What the Oregon travel advisory means for employees


Does the State’s New Travel Advisory Mean That My Employees Have To Quarantine for 2 Weeks if They Travel for the Thanksgiving Holiday?

By Chris Morgan & Julie Preciado
Barran Liebman
Oregon law firm

The short answer is no.

On November 13, 2020, Oregon Governor Kate Brown, California Governor Gavin Newsom, and Washington Governor Jay Inslee issued travel advisories urging against non-essential out-of-state travel, and asking people to self-quarantine for 14 days after arriving from another state or country. Here in Oregon, despite urging residents to stay local, the states’ travel advisories are just that – advisory. Although employers may choose to implement an internal policy requiring self-isolation before employees physically return to work, they are not required to do so.
A couple of additional reminders:

If remote work is an available option, employers should continue to allow employees to work remotely until further notice.

There may be independent reasons which require an employee returning from travel to self-isolate. For example, the Temporary Oregon OSHA rule that went into effect last Monday, November 16, mandates “medical removal.” This means that an employer must direct a worker to self-isolate whenever the Oregon Health Authority (OHA) or other local public health agency recommends that a worker quarantine or isolate, e.g. due to an exposure identified through contact tracing. During this medical removal quarantine, the employer must allow the employee to work from home if suitable work is available and the employee’s condition does not prevent it. Additionally, the employer cannot fill that position with another employee and thereby make it unavailable to the affected employee, who is entitled to return to their previous job duties following their quarantine.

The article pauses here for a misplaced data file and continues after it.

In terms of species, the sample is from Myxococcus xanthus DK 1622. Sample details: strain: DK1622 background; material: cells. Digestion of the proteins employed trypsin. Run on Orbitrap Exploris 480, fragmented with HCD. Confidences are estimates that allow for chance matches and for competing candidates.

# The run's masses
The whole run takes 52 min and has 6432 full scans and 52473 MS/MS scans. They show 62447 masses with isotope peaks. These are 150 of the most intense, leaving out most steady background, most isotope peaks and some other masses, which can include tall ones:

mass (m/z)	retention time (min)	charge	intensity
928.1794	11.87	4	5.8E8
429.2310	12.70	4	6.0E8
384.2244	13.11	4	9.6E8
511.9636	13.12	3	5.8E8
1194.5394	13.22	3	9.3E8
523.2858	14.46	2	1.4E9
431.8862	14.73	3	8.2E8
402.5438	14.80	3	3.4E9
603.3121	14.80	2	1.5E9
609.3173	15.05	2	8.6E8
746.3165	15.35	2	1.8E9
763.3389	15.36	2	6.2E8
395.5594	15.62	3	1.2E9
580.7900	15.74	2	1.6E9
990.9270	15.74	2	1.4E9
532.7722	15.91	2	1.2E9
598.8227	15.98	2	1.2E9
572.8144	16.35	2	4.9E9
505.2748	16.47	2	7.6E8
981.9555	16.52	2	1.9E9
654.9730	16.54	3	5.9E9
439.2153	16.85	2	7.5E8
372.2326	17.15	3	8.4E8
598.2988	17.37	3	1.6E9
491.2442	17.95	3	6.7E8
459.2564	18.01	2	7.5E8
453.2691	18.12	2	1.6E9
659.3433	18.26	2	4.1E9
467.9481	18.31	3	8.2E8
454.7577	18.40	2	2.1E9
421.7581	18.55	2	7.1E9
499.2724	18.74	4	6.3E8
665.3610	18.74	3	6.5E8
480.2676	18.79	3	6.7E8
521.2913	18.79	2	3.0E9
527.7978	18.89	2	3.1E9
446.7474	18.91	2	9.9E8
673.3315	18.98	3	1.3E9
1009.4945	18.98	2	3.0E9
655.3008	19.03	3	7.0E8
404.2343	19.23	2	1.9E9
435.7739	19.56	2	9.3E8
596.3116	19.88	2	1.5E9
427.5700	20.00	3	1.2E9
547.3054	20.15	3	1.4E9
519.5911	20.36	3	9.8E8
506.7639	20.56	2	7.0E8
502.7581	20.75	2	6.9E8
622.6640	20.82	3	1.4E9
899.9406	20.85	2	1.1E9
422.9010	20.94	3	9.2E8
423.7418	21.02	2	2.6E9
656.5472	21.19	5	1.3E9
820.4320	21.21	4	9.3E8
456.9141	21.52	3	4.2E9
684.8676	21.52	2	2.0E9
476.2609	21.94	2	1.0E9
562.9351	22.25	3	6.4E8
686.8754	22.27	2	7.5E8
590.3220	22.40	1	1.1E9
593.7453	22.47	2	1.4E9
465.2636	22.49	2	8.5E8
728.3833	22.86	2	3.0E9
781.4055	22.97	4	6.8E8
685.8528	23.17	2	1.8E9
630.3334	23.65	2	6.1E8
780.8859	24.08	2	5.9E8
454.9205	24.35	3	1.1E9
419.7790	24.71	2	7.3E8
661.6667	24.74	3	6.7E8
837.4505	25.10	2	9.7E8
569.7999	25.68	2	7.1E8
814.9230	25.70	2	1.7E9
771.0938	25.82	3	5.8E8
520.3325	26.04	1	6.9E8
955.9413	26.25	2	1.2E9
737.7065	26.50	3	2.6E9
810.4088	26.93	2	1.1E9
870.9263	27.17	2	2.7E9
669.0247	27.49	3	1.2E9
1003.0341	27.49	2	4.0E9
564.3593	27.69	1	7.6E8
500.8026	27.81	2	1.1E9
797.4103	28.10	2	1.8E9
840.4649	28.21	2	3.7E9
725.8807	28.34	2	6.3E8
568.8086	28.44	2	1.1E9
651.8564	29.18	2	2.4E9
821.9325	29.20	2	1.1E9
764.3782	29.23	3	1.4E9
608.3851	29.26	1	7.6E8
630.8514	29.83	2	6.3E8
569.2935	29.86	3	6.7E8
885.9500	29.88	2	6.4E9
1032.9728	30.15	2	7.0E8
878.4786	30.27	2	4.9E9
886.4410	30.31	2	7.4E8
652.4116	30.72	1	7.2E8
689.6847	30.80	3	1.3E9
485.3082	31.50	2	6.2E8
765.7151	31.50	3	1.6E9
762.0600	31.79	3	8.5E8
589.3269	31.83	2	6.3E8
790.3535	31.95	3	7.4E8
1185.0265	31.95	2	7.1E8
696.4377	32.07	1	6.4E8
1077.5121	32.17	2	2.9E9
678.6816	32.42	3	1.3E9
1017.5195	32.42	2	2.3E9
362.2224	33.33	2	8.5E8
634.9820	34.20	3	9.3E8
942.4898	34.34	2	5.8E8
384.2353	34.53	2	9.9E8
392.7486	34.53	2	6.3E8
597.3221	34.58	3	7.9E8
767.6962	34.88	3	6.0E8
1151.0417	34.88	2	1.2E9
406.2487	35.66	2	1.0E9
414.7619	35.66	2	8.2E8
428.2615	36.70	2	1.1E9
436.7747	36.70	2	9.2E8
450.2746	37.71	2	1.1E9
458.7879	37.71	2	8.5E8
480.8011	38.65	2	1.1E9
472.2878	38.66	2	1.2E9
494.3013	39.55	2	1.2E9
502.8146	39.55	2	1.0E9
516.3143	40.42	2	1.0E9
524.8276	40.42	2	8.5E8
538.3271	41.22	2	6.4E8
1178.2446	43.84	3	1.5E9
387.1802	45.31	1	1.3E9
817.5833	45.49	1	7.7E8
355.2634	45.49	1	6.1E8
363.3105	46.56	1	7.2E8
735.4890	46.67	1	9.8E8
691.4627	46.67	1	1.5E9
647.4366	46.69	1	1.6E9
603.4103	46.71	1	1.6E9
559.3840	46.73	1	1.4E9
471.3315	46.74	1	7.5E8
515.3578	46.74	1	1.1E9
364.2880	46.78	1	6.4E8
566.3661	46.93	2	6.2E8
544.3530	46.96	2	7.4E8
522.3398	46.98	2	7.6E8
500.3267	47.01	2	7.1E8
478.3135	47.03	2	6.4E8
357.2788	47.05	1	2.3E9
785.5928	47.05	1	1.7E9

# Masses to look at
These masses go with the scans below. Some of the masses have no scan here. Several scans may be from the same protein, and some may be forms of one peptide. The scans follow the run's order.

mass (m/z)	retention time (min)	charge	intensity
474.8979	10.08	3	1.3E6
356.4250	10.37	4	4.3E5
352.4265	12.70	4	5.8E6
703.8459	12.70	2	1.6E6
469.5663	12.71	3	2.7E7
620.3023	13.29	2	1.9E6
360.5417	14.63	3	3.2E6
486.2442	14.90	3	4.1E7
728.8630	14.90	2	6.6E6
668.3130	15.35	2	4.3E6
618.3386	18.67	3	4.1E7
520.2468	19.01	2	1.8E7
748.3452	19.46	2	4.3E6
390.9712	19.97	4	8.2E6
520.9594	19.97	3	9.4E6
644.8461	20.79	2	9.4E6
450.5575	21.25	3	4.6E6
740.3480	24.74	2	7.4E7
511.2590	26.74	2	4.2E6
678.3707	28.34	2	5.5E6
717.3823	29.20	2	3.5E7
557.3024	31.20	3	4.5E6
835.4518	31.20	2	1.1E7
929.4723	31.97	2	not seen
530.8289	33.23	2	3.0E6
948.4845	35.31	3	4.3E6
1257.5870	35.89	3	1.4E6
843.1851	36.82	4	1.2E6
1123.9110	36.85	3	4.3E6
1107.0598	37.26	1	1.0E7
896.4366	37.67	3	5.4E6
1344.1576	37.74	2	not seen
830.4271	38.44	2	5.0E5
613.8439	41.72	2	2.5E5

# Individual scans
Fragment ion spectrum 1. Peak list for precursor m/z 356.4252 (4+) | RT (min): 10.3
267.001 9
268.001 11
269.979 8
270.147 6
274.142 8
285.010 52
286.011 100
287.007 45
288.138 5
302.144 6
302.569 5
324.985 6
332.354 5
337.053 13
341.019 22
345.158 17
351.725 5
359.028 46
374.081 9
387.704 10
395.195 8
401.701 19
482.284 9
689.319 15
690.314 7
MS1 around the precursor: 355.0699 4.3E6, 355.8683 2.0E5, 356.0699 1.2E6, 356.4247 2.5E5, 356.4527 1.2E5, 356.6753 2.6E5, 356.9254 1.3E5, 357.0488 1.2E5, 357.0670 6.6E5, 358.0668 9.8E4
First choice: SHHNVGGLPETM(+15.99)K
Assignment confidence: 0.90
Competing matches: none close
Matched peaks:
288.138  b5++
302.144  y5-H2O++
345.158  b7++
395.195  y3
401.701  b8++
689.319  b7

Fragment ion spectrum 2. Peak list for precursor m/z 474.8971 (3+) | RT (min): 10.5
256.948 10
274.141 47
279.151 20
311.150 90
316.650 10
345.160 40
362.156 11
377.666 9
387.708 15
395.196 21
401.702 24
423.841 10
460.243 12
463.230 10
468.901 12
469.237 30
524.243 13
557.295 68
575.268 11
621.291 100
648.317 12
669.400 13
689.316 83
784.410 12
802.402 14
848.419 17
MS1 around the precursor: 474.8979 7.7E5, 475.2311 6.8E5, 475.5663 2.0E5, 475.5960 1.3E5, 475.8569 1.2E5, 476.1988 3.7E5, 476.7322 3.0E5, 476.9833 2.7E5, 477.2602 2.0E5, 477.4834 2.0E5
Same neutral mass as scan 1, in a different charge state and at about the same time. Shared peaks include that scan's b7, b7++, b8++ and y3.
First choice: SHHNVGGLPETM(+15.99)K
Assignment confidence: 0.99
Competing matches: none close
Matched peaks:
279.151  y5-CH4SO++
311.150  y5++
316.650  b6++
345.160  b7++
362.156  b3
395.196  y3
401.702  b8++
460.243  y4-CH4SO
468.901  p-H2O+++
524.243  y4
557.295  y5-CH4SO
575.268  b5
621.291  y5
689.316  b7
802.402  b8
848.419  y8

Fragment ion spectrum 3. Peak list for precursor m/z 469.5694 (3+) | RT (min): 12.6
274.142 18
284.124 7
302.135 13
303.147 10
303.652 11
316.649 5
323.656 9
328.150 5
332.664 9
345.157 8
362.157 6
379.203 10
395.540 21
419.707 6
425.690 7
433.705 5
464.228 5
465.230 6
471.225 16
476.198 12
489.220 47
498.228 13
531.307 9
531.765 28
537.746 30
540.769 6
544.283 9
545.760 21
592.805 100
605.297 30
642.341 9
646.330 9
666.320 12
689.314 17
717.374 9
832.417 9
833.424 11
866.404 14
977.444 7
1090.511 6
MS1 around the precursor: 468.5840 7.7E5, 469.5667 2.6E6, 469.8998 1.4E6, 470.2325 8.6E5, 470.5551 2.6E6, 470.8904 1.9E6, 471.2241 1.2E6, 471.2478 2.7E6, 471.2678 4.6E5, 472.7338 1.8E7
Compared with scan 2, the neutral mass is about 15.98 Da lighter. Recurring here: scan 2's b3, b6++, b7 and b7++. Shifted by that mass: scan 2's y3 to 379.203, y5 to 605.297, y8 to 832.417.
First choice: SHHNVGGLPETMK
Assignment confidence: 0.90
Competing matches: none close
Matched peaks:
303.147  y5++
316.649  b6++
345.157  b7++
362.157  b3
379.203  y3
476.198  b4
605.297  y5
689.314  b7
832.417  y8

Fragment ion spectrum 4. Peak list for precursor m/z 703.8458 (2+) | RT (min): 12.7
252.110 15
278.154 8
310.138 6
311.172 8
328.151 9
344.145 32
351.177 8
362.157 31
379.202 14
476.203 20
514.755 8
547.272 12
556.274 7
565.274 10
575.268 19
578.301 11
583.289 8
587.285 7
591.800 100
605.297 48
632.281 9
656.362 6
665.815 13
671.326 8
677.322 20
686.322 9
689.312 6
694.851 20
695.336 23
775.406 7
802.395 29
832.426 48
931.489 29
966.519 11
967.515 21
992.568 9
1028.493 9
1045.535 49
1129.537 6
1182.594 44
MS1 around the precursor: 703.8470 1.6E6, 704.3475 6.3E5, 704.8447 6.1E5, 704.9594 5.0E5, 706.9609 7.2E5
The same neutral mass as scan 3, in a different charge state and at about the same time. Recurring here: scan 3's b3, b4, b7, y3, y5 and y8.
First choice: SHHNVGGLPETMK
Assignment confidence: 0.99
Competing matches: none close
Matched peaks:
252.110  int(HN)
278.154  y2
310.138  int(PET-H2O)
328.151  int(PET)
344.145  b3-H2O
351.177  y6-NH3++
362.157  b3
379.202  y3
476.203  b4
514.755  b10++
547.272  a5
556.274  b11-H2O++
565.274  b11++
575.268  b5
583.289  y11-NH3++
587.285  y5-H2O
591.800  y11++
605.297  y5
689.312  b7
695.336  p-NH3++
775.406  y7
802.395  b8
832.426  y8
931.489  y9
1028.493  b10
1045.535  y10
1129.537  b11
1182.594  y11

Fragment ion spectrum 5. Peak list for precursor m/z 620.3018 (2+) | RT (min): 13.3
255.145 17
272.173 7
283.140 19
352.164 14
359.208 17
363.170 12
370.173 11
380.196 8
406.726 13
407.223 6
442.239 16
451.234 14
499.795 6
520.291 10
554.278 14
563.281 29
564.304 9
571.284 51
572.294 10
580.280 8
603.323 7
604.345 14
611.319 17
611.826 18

If an employee has returned from travel and has been advised by a medical provider to self-quarantine, they may be eligible for up to 80 hours of paid leave under the Families First Coronavirus Response Act (“FFCRA”) if they have not exhausted available leave under the FFCRA already. Check out the qualifying reasons for Paid Sick Leave under the FFCRA here.

For answers to additional COVID-19-related questions, contact Barran Liebman attorneys Chris Morgan and Julie Preciado at 503-228-0500, or at [email protected] or [email protected]